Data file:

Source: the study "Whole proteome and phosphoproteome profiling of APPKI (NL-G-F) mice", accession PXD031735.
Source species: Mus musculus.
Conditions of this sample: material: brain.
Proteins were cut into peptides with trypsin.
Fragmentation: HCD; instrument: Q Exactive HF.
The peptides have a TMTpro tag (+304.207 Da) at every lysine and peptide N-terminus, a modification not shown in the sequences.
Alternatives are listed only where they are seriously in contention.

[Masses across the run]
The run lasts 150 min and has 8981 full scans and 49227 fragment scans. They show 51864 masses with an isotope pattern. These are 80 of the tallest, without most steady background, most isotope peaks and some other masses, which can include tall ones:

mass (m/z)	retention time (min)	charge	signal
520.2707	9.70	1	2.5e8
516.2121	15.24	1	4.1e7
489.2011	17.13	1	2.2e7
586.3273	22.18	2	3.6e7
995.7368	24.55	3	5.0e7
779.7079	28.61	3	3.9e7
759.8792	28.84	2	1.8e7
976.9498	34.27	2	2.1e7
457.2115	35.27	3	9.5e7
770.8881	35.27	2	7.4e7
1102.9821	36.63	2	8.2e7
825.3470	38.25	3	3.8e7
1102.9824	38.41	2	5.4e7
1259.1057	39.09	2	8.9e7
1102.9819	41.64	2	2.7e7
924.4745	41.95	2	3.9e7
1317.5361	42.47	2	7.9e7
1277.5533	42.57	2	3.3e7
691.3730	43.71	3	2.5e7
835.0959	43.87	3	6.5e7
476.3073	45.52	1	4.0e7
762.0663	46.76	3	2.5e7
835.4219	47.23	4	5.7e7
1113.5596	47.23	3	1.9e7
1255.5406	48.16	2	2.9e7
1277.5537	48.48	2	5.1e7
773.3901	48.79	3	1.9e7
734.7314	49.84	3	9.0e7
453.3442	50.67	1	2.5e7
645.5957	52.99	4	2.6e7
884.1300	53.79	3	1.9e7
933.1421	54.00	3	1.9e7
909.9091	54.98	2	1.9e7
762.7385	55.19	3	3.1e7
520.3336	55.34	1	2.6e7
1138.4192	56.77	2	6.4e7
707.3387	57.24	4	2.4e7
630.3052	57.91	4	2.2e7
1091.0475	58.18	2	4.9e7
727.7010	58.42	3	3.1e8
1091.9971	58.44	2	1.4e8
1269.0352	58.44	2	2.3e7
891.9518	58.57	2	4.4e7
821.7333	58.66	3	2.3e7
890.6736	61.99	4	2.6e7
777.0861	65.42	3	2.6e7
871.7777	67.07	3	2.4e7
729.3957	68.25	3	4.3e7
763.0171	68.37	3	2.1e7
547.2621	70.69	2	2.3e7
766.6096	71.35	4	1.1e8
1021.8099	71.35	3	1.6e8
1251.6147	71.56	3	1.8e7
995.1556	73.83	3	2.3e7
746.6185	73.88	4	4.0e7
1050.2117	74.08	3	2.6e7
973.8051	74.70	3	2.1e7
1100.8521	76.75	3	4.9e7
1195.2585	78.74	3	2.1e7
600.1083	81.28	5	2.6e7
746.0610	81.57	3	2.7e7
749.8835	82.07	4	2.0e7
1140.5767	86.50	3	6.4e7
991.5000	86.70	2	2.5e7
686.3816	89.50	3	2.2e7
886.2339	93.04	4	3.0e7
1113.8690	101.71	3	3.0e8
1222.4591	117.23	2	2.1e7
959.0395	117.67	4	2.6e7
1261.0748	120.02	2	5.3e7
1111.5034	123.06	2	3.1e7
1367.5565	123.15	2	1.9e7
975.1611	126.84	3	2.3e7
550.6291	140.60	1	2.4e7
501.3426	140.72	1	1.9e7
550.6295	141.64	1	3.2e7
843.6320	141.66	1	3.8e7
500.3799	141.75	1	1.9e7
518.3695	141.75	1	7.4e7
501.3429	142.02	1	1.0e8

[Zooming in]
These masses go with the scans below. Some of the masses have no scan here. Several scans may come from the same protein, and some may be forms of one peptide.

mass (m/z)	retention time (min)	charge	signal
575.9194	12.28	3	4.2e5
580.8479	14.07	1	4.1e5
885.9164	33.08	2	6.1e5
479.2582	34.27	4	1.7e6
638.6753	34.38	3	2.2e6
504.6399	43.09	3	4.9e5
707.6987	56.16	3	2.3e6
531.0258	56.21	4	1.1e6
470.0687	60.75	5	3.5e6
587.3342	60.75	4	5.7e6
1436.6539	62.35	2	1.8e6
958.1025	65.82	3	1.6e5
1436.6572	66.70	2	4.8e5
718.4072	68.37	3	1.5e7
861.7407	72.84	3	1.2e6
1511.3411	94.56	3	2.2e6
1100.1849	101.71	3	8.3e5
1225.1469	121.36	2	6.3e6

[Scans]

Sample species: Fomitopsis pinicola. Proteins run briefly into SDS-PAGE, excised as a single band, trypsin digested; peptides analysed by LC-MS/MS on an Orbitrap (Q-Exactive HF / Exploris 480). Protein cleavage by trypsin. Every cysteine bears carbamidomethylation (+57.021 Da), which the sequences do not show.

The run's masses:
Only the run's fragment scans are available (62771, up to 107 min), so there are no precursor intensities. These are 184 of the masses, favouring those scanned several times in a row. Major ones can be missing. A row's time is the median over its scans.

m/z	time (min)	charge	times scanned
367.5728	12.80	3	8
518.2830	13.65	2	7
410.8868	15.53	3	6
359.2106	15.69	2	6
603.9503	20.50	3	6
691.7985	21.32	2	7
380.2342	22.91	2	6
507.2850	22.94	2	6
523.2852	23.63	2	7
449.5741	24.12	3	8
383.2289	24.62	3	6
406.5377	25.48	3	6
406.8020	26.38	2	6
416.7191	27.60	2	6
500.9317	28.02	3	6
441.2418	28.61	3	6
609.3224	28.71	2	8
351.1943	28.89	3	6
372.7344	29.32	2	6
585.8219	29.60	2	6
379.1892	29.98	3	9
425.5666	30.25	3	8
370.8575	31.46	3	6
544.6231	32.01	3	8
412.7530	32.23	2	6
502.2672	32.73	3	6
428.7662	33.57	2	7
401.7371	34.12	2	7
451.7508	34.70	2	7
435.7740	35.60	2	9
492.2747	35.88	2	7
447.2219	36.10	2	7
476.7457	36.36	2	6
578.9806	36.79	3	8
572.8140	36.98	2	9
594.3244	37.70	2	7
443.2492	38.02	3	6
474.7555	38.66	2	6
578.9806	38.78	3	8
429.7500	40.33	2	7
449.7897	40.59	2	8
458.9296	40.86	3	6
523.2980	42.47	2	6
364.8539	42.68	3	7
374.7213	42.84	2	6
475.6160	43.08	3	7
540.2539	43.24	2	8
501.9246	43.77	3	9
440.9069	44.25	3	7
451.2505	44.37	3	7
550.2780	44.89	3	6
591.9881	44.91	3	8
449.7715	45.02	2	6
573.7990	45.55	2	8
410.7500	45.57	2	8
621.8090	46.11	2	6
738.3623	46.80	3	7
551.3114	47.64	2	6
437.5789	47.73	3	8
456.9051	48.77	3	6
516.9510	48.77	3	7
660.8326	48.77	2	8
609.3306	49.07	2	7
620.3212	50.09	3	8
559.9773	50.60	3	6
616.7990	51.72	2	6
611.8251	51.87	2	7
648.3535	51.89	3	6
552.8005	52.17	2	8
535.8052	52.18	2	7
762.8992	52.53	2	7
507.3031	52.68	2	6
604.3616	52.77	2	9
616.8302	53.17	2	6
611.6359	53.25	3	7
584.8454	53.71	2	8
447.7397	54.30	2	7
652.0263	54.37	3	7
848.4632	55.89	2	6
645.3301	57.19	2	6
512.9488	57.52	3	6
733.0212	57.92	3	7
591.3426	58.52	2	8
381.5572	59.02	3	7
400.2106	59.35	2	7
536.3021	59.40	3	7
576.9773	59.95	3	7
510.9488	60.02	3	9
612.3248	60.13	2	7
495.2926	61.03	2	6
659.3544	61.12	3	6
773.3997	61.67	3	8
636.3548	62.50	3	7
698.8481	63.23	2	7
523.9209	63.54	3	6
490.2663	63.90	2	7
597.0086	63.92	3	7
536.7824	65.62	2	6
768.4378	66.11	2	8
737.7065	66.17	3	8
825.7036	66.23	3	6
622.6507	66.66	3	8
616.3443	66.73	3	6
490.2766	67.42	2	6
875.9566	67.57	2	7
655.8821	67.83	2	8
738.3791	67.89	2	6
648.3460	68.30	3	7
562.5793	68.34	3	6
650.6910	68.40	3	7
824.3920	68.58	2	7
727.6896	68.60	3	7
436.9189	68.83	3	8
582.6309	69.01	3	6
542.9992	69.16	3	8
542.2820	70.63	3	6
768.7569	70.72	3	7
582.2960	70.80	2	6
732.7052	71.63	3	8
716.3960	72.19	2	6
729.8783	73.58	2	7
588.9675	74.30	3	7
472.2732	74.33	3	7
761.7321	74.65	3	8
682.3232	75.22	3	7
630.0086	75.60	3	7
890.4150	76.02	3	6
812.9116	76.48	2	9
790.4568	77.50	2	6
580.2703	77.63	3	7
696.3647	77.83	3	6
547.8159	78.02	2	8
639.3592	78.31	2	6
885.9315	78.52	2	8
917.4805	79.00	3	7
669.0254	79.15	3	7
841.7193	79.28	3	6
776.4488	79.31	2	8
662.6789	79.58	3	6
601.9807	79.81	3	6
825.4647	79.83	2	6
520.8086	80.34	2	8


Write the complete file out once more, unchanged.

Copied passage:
Source: the study "Whole proteome and phosphoproteome profiling of APPKI (NL-G-F) mice", accession PXD031735.
Source species: Mus musculus.
Conditions of this sample: material: brain.
Proteins were cut into peptides with trypsin.
Fragmentation: HCD; instrument: Q Exactive HF.
The peptides have a TMTpro tag (+304.207 Da) at every lysine and peptide N-terminus, a modification not shown in the sequences.
Alternatives are listed only where they are seriously in contention.

[Masses across the run]
The run lasts 150 min and has 8981 full scans and 49227 fragment scans. They show 51864 masses with an isotope pattern. These are 80 of the tallest, without most steady background, most isotope peaks and some other masses, which can include tall ones:

mass (m/z)	retention time (min)	charge	signal
520.2707	9.70	1	2.5e8
516.2121	15.24	1	4.1e7
489.2011	17.13	1	2.2e7
586.3273	22.18	2	3.6e7
995.7368	24.55	3	5.0e7
779.7079	28.61	3	3.9e7
759.8792	28.84	2	1.8e7
976.9498	34.27	2	2.1e7
457.2115	35.27	3	9.5e7
770.8881	35.27	2	7.4e7
1102.9821	36.63	2	8.2e7
825.3470	38.25	3	3.8e7
1102.9824	38.41	2	5.4e7
1259.1057	39.09	2	8.9e7
1102.9819	41.64	2	2.7e7
924.4745	41.95	2	3.9e7
1317.5361	42.47	2	7.9e7
1277.5533	42.57	2	3.3e7
691.3730	43.71	3	2.5e7
835.0959	43.87	3	6.5e7
476.3073	45.52	1	4.0e7
762.0663	46.76	3	2.5e7
835.4219	47.23	4	5.7e7
1113.5596	47.23	3	1.9e7
1255.5406	48.16	2	2.9e7
1277.5537	48.48	2	5.1e7
773.3901	48.79	3	1.9e7
734.7314	49.84	3	9.0e7
453.3442	50.67	1	2.5e7
645.5957	52.99	4	2.6e7
884.1300	53.79	3	1.9e7
933.1421	54.00	3	1.9e7
909.9091	54.98	2	1.9e7
762.7385	55.19	3	3.1e7
520.3336	55.34	1	2.6e7
1138.4192	56.77	2	6.4e7
707.3387	57.24	4	2.4e7
630.3052	57.91	4	2.2e7
1091.0475	58.18	2	4.9e7
727.7010	58.42	3	3.1e8
1091.9971	58.44	2	1.4e8
1269.0352	58.44	2	2.3e7
891.9518	58.57	2	4.4e7
821.7333	58.66	3	2.3e7
890.6736	61.99	4	2.6e7
777.0861	65.42	3	2.6e7
871.7777	67.07	3	2.4e7
729.3957	68.25	3	4.3e7
763.0171	68.37	3	2.1e7
547.2621	70.69	2	2.3e7
766.6096	71.35	4	1.1e8
1021.8099	71.35	3	1.6e8
1251.6147	71.56	3	1.8e7
995.1556	73.83	3	2.3e7
746.6185	73.88	4	4.0e7
1050.2117	74.08	3	2.6e7
973.8051	74.70	3	2.1e7
1100.8521	76.75	3	4.9e7
1195.2585	78.74	3	2.1e7
600.1083	81.28	5	2.6e7
746.0610	81.57	3	2.7e7
749.8835	82.07	4	2.0e7
1140.5767	86.50	3	6.4e7
991.5000	86.70	2	2.5e7
686.3816	89.50	3	2.2e7
886.2339	93.04	4	3.0e7
1113.8690	101.71	3	3.0e8
1222.4591	117.23	2	2.1e7
959.0395	117.67	4	2.6e7
1261.0748	120.02	2	5.3e7
1111.5034	123.06	2	3.1e7
1367.5565	123.15	2	1.9e7
975.1611	126.84	3	2.3e7
550.6291	140.60	1	2.4e7
501.3426	140.72	1	1.9e7
550.6295	141.64	1	3.2e7
843.6320	141.66	1	3.8e7
500.3799	141.75	1	1.9e7
518.3695	141.75	1	7.4e7
501.3429	142.02	1	1.0e8

[Zooming in]
These masses go with the scans below. Some of the masses have no scan here. Several scans may come from the same protein, and some may be forms of one peptide.

mass (m/z)	retention time (min)	charge	signal
575.9194	12.28	3	4.2e5
580.8479	14.07	1	4.1e5
885.9164	33.08	2	6.1e5
479.2582	34.27	4	1.7e6
638.6753	34.38	3	2.2e6
504.6399	43.09	3	4.9e5
707.6987	56.16	3	2.3e6
531.0258	56.21	4	1.1e6
470.0687	60.75	5	3.5e6
587.3342	60.75	4	5.7e6
1436.6539	62.35	2	1.8e6
958.1025	65.82	3	1.6e5
1436.6572	66.70	2	4.8e5
718.4072	68.37	3	1.5e7
861.7407	72.84	3	1.2e6
1511.3411	94.56	3	2.2e6
1100.1849	101.71	3	8.3e5
1225.1469	121.36	2	6.3e6

[Scans]

Sample species: Fomitopsis pinicola. Proteins run briefly into SDS-PAGE, excised as a single band, trypsin digested; peptides analysed by LC-MS/MS on an Orbitrap (Q-Exactive HF / Exploris 480). Protein cleavage by trypsin. Every cysteine bears carbamidomethylation (+57.021 Da), which the sequences do not show.

The run's masses:
Only the run's fragment scans are available (62771, up to 107 min), so there are no precursor intensities. These are 184 of the masses, favouring those scanned several times in a row. Major ones can be missing. A row's time is the median over its scans.

m/z	time (min)	charge	times scanned
367.5728	12.80	3	8
518.2830	13.65	2	7
410.8868	15.53	3	6
359.2106	15.69	2	6
603.9503	20.50	3	6
691.7985	21.32	2	7
380.2342	22.91	2	6
507.2850	22.94	2	6
523.2852	23.63	2	7
449.5741	24.12	3	8
383.2289	24.62	3	6
406.5377	25.48	3	6
406.8020	26.38	2	6
416.7191	27.60	2	6
500.9317	28.02	3	6
441.2418	28.61	3	6
609.3224	28.71	2	8
351.1943	28.89	3	6
372.7344	29.32	2	6
585.8219	29.60	2	6
379.1892	29.98	3	9
425.5666	30.25	3	8
370.8575	31.46	3	6
544.6231	32.01	3	8
412.7530	32.23	2	6
502.2672	32.73	3	6
428.7662	33.57	2	7
401.7371	34.12	2	7
451.7508	34.70	2	7
435.7740	35.60	2	9
492.2747	35.88	2	7
447.2219	36.10	2	7
476.7457	36.36	2	6
578.9806	36.79	3	8
572.8140	36.98	2	9
594.3244	37.70	2	7
443.2492	38.02	3	6
474.7555	38.66	2	6
578.9806	38.78	3	8
429.7500	40.33	2	7
449.7897	40.59	2	8
458.9296	40.86	3	6
523.2980	42.47	2	6
364.8539	42.68	3	7
374.7213	42.84	2	6
475.6160	43.08	3	7
540.2539	43.24	2	8
501.9246	43.77	3	9
440.9069	44.25	3	7
451.2505	44.37	3	7
550.2780	44.89	3	6
591.9881	44.91	3	8
449.7715	45.02	2	6
573.7990	45.55	2	8
410.7500	45.57	2	8
621.8090	46.11	2	6
738.3623	46.80	3	7
551.3114	47.64	2	6
437.5789	47.73	3	8
456.9051	48.77	3	6
516.9510	48.77	3	7
660.8326	48.77	2	8
609.3306	49.07	2	7
620.3212	50.09	3	8
559.9773	50.60	3	6
616.7990	51.72	2	6
611.8251	51.87	2	7
648.3535	51.89	3	6
552.8005	52.17	2	8
535.8052	52.18	2	7
762.8992	52.53	2	7
507.3031	52.68	2	6
604.3616	52.77	2	9
616.8302	53.17	2	6
611.6359	53.25	3	7
584.8454	53.71	2	8
447.7397	54.30	2	7
652.0263	54.37	3	7
848.4632	55.89	2	6
645.3301	57.19	2	6
512.9488	57.52	3	6
733.0212	57.92	3	7
591.3426	58.52	2	8
381.5572	59.02	3	7
400.2106	59.35	2	7
536.3021	59.40	3	7
576.9773	59.95	3	7
510.9488	60.02	3	9
612.3248	60.13	2	7
495.2926	61.03	2	6
659.3544	61.12	3	6
773.3997	61.67	3	8
636.3548	62.50	3	7
698.8481	63.23	2	7
523.9209	63.54	3	6
490.2663	63.90	2	7
597.0086	63.92	3	7
536.7824	65.62	2	6
768.4378	66.11	2	8
737.7065	66.17	3	8
825.7036	66.23	3	6
622.6507	66.66	3	8
616.3443	66.73	3	6
490.2766	67.42	2	6
875.9566	67.57	2	7
655.8821	67.83	2	8
738.3791	67.89	2	6
648.3460	68.30	3	7
562.5793	68.34	3	6
650.6910	68.40	3	7
824.3920	68.58	2	7
727.6896	68.60	3	7
436.9189	68.83	3	8
582.6309	69.01	3	6
542.9992	69.16	3	8
542.2820	70.63	3	6
768.7569	70.72	3	7
582.2960	70.80	2	6
732.7052	71.63	3	8
716.3960	72.19	2	6
729.8783	73.58	2	7
588.9675	74.30	3	7
472.2732	74.33	3	7
761.7321	74.65	3	8
682.3232	75.22	3	7
630.0086	75.60	3	7
890.4150	76.02	3	6
812.9116	76.48	2	9
790.4568	77.50	2	6
580.2703	77.63	3	7
696.3647	77.83	3	6
547.8159	78.02	2	8
639.3592	78.31	2	6
885.9315	78.52	2	8
917.4805	79.00	3	7
669.0254	79.15	3	7
841.7193	79.28	3	6
776.4488	79.31	2	8
662.6789	79.58	3	6
601.9807	79.81	3	6
825.4647	79.83	2	6
520.8086	80.34	2	8